Deloitte’s Steve Williams said: “Our firm delivered 13% revenue growth for 2015/16 [UK wide], and it was a similar story in Scotland where we have remained robust, despite economic headwinds.”
Deloitte has invested both in a new office in Glasgow, at 110 Queen Street, and in technology, with a new digital studio in Edinburgh under way, and an ongoing project with Scottish Financial Enterprise (SFE) to support SFE’s fintech strategy.
We have remained robust, despite economic headwinds.
Energy is a key industry for Aberdeen-based Anderson, Anderson & Brown (AAB). Managing Partner Graeme Allan said: “For our clients, the prolonged downturn in the oil and gas sector is definitely a concern, although those working internationally have to some extent been insulated.”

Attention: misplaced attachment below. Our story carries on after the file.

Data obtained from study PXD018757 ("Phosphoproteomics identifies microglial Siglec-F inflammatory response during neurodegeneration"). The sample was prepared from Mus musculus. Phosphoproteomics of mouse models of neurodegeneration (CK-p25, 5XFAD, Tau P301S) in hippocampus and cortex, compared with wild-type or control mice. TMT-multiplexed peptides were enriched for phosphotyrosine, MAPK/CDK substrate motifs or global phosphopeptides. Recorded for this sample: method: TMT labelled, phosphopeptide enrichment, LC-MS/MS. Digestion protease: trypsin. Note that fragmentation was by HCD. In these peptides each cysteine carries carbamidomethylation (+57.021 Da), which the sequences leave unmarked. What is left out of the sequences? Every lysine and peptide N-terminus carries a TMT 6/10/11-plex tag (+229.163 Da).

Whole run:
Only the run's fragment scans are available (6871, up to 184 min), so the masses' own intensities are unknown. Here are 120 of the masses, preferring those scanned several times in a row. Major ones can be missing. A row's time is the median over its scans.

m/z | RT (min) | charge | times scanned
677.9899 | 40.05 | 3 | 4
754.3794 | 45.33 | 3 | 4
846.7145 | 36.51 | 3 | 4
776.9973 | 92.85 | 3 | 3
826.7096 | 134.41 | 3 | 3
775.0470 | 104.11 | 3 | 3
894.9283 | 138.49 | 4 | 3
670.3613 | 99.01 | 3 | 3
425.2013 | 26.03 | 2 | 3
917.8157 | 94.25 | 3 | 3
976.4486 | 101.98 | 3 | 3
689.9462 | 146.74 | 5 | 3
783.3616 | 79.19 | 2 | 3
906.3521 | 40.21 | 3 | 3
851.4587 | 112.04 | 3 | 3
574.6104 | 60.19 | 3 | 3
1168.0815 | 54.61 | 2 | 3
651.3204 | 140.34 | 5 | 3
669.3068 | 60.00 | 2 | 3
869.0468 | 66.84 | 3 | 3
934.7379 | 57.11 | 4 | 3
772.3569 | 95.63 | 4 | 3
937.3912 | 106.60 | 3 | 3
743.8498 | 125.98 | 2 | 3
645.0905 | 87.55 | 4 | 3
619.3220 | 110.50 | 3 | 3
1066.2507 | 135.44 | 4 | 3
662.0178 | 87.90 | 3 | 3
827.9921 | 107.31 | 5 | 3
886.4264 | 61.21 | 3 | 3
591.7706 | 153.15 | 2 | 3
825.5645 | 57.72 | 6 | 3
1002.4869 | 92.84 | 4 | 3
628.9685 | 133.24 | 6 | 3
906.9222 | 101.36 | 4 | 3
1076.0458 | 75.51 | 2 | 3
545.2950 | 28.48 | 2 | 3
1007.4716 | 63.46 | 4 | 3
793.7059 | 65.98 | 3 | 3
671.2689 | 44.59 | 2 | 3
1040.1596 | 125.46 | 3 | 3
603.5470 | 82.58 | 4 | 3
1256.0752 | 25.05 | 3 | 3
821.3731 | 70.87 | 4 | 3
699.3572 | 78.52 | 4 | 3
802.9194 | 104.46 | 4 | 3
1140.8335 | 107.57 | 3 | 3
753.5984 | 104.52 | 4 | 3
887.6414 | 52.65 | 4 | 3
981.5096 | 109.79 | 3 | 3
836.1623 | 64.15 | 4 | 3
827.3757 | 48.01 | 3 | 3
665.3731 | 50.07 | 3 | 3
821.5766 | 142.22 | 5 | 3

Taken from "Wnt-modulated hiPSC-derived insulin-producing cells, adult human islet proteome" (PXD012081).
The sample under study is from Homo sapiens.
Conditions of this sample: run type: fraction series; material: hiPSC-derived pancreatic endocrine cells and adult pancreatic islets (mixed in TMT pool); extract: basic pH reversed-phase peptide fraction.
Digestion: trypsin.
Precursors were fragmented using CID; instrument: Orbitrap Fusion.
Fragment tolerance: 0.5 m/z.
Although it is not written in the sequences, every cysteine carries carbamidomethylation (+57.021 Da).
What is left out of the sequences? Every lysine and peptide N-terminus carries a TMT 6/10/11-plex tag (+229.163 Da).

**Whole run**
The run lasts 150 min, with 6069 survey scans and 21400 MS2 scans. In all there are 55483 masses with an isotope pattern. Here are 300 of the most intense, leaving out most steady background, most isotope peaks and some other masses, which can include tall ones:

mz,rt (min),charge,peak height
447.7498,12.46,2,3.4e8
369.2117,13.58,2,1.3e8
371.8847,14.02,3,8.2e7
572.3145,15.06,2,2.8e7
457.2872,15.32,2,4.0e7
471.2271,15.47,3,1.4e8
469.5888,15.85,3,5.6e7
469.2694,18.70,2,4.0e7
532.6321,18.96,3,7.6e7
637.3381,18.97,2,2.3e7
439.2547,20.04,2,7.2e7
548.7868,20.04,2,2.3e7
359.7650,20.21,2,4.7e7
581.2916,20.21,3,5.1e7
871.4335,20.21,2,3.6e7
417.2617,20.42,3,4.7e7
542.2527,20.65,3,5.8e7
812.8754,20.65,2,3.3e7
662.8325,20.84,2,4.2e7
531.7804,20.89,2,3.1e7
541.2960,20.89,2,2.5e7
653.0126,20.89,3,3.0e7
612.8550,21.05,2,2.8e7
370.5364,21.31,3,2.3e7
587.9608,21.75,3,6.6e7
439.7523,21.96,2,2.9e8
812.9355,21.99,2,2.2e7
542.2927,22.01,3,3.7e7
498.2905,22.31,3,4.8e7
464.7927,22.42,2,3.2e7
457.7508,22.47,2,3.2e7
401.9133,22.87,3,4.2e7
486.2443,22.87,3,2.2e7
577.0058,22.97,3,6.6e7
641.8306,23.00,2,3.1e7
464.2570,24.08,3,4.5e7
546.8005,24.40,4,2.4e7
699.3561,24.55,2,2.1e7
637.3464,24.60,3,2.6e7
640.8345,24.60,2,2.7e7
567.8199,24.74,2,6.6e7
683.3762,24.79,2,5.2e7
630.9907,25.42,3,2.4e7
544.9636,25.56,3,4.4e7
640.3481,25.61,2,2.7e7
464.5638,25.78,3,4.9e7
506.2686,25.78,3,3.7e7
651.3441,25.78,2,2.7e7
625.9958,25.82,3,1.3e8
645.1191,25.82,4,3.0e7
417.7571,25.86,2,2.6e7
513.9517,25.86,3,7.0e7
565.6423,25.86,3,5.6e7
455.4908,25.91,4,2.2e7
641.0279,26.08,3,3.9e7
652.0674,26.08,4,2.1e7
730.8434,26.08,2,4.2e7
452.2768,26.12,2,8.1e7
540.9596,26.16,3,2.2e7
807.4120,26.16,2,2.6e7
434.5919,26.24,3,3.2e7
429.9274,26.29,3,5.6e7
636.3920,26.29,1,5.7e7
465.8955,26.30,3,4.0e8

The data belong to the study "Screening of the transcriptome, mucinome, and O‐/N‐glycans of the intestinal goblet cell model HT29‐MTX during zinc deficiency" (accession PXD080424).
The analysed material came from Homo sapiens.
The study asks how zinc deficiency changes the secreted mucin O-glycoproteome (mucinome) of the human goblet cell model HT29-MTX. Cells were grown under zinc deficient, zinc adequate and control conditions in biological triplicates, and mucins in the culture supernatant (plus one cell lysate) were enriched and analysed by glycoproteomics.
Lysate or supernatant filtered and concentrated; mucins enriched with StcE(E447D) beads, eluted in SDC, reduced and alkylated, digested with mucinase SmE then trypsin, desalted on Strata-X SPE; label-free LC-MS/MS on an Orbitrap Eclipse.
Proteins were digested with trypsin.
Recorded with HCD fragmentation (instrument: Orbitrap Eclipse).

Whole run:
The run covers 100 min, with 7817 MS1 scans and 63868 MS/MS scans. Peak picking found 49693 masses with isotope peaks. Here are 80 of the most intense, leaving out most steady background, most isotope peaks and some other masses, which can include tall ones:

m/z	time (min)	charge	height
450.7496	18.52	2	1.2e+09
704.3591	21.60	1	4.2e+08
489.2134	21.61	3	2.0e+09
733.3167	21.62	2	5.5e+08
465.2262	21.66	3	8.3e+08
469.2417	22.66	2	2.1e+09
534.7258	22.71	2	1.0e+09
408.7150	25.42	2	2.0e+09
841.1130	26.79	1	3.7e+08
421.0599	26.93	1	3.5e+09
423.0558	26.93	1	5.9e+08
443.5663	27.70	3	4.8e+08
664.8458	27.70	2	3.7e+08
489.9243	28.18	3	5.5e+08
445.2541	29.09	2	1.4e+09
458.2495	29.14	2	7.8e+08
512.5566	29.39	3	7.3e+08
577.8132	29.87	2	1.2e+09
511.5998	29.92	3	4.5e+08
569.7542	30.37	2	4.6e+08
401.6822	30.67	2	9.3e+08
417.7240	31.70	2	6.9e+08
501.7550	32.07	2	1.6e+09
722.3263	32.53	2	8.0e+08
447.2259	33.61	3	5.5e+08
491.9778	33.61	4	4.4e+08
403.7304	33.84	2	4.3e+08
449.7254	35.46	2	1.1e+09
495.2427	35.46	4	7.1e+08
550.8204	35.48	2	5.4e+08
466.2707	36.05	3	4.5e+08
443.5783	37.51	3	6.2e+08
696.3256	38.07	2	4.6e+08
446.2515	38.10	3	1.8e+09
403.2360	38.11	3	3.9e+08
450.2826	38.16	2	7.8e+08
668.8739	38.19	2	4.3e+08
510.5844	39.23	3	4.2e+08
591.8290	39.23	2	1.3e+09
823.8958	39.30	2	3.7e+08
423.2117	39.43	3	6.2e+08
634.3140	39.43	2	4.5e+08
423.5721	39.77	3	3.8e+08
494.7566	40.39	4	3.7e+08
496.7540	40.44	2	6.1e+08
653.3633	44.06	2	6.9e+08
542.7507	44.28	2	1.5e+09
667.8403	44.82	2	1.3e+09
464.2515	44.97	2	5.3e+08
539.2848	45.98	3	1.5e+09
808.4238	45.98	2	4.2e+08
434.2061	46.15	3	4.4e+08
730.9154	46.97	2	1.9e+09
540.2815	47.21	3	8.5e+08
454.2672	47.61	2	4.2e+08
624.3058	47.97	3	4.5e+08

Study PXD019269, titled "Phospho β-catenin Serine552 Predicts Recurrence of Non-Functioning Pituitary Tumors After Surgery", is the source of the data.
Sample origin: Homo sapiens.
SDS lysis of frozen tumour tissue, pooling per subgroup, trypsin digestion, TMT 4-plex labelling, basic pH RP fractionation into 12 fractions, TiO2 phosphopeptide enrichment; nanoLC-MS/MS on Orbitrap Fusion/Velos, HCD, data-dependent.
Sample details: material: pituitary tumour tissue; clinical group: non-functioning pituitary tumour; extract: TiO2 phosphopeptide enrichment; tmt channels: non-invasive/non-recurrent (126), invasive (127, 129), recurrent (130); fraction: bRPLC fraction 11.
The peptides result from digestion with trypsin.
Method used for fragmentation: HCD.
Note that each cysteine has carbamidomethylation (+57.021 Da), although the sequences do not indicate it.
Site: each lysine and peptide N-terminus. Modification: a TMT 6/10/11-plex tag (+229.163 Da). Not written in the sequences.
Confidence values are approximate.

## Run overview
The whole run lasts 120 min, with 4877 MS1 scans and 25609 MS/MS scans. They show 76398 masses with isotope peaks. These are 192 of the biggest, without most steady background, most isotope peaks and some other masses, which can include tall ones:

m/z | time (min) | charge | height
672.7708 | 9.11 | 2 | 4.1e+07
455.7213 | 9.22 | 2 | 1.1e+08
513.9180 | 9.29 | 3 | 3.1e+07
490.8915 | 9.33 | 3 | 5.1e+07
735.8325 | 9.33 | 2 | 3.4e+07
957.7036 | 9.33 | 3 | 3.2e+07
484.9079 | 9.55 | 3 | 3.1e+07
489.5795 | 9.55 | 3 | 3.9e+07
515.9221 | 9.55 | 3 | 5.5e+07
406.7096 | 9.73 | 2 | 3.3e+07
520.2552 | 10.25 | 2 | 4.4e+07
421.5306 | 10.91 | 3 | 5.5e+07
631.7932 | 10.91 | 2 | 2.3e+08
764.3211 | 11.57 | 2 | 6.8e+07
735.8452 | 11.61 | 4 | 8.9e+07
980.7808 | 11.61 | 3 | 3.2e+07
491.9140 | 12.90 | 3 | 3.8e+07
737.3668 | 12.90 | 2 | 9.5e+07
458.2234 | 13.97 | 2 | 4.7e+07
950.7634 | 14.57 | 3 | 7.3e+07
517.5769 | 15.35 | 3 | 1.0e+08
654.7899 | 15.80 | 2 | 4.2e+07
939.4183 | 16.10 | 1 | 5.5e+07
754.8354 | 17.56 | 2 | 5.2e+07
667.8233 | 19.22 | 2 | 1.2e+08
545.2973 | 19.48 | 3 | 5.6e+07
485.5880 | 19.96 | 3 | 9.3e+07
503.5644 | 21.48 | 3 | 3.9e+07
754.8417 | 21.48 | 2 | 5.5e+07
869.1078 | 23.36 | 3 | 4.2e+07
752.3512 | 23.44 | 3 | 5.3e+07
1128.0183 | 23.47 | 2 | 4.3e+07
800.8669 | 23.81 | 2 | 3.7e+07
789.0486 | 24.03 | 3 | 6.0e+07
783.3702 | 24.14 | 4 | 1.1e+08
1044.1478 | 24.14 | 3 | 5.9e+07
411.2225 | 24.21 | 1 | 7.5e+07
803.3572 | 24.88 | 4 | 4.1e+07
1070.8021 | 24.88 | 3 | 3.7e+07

The international scope of the industry is reflected in AAB’s integrated employment solutions (IES) service, aimed at helping clients deal with potentially complex cross-border employment and tax issues.
Despite the oil industry’s woes, AAB has been able to invest in new purpose-built offices and the firm was this year named as one of the Sunday Times’s “100 Best Companies To Work For” in its annual list.
While the Scottish market did not see a large-scale merger in accountancy this year, steady consolidation continued. Whitelaw Wells, for example, acquired two-partner firm Lyle Crawford & Co, based in North Berwick; while Edinburgh-based Ogilvie & Co joined Scott-Moncrieff.
Scott-Moncrieff’s Stewart MacDonald CA commented: “We are one year into a five-year plan, and we are performing as intended. We have targeted ourselves with 50% turnover growth in five years, and this past financial year we achieved 10%.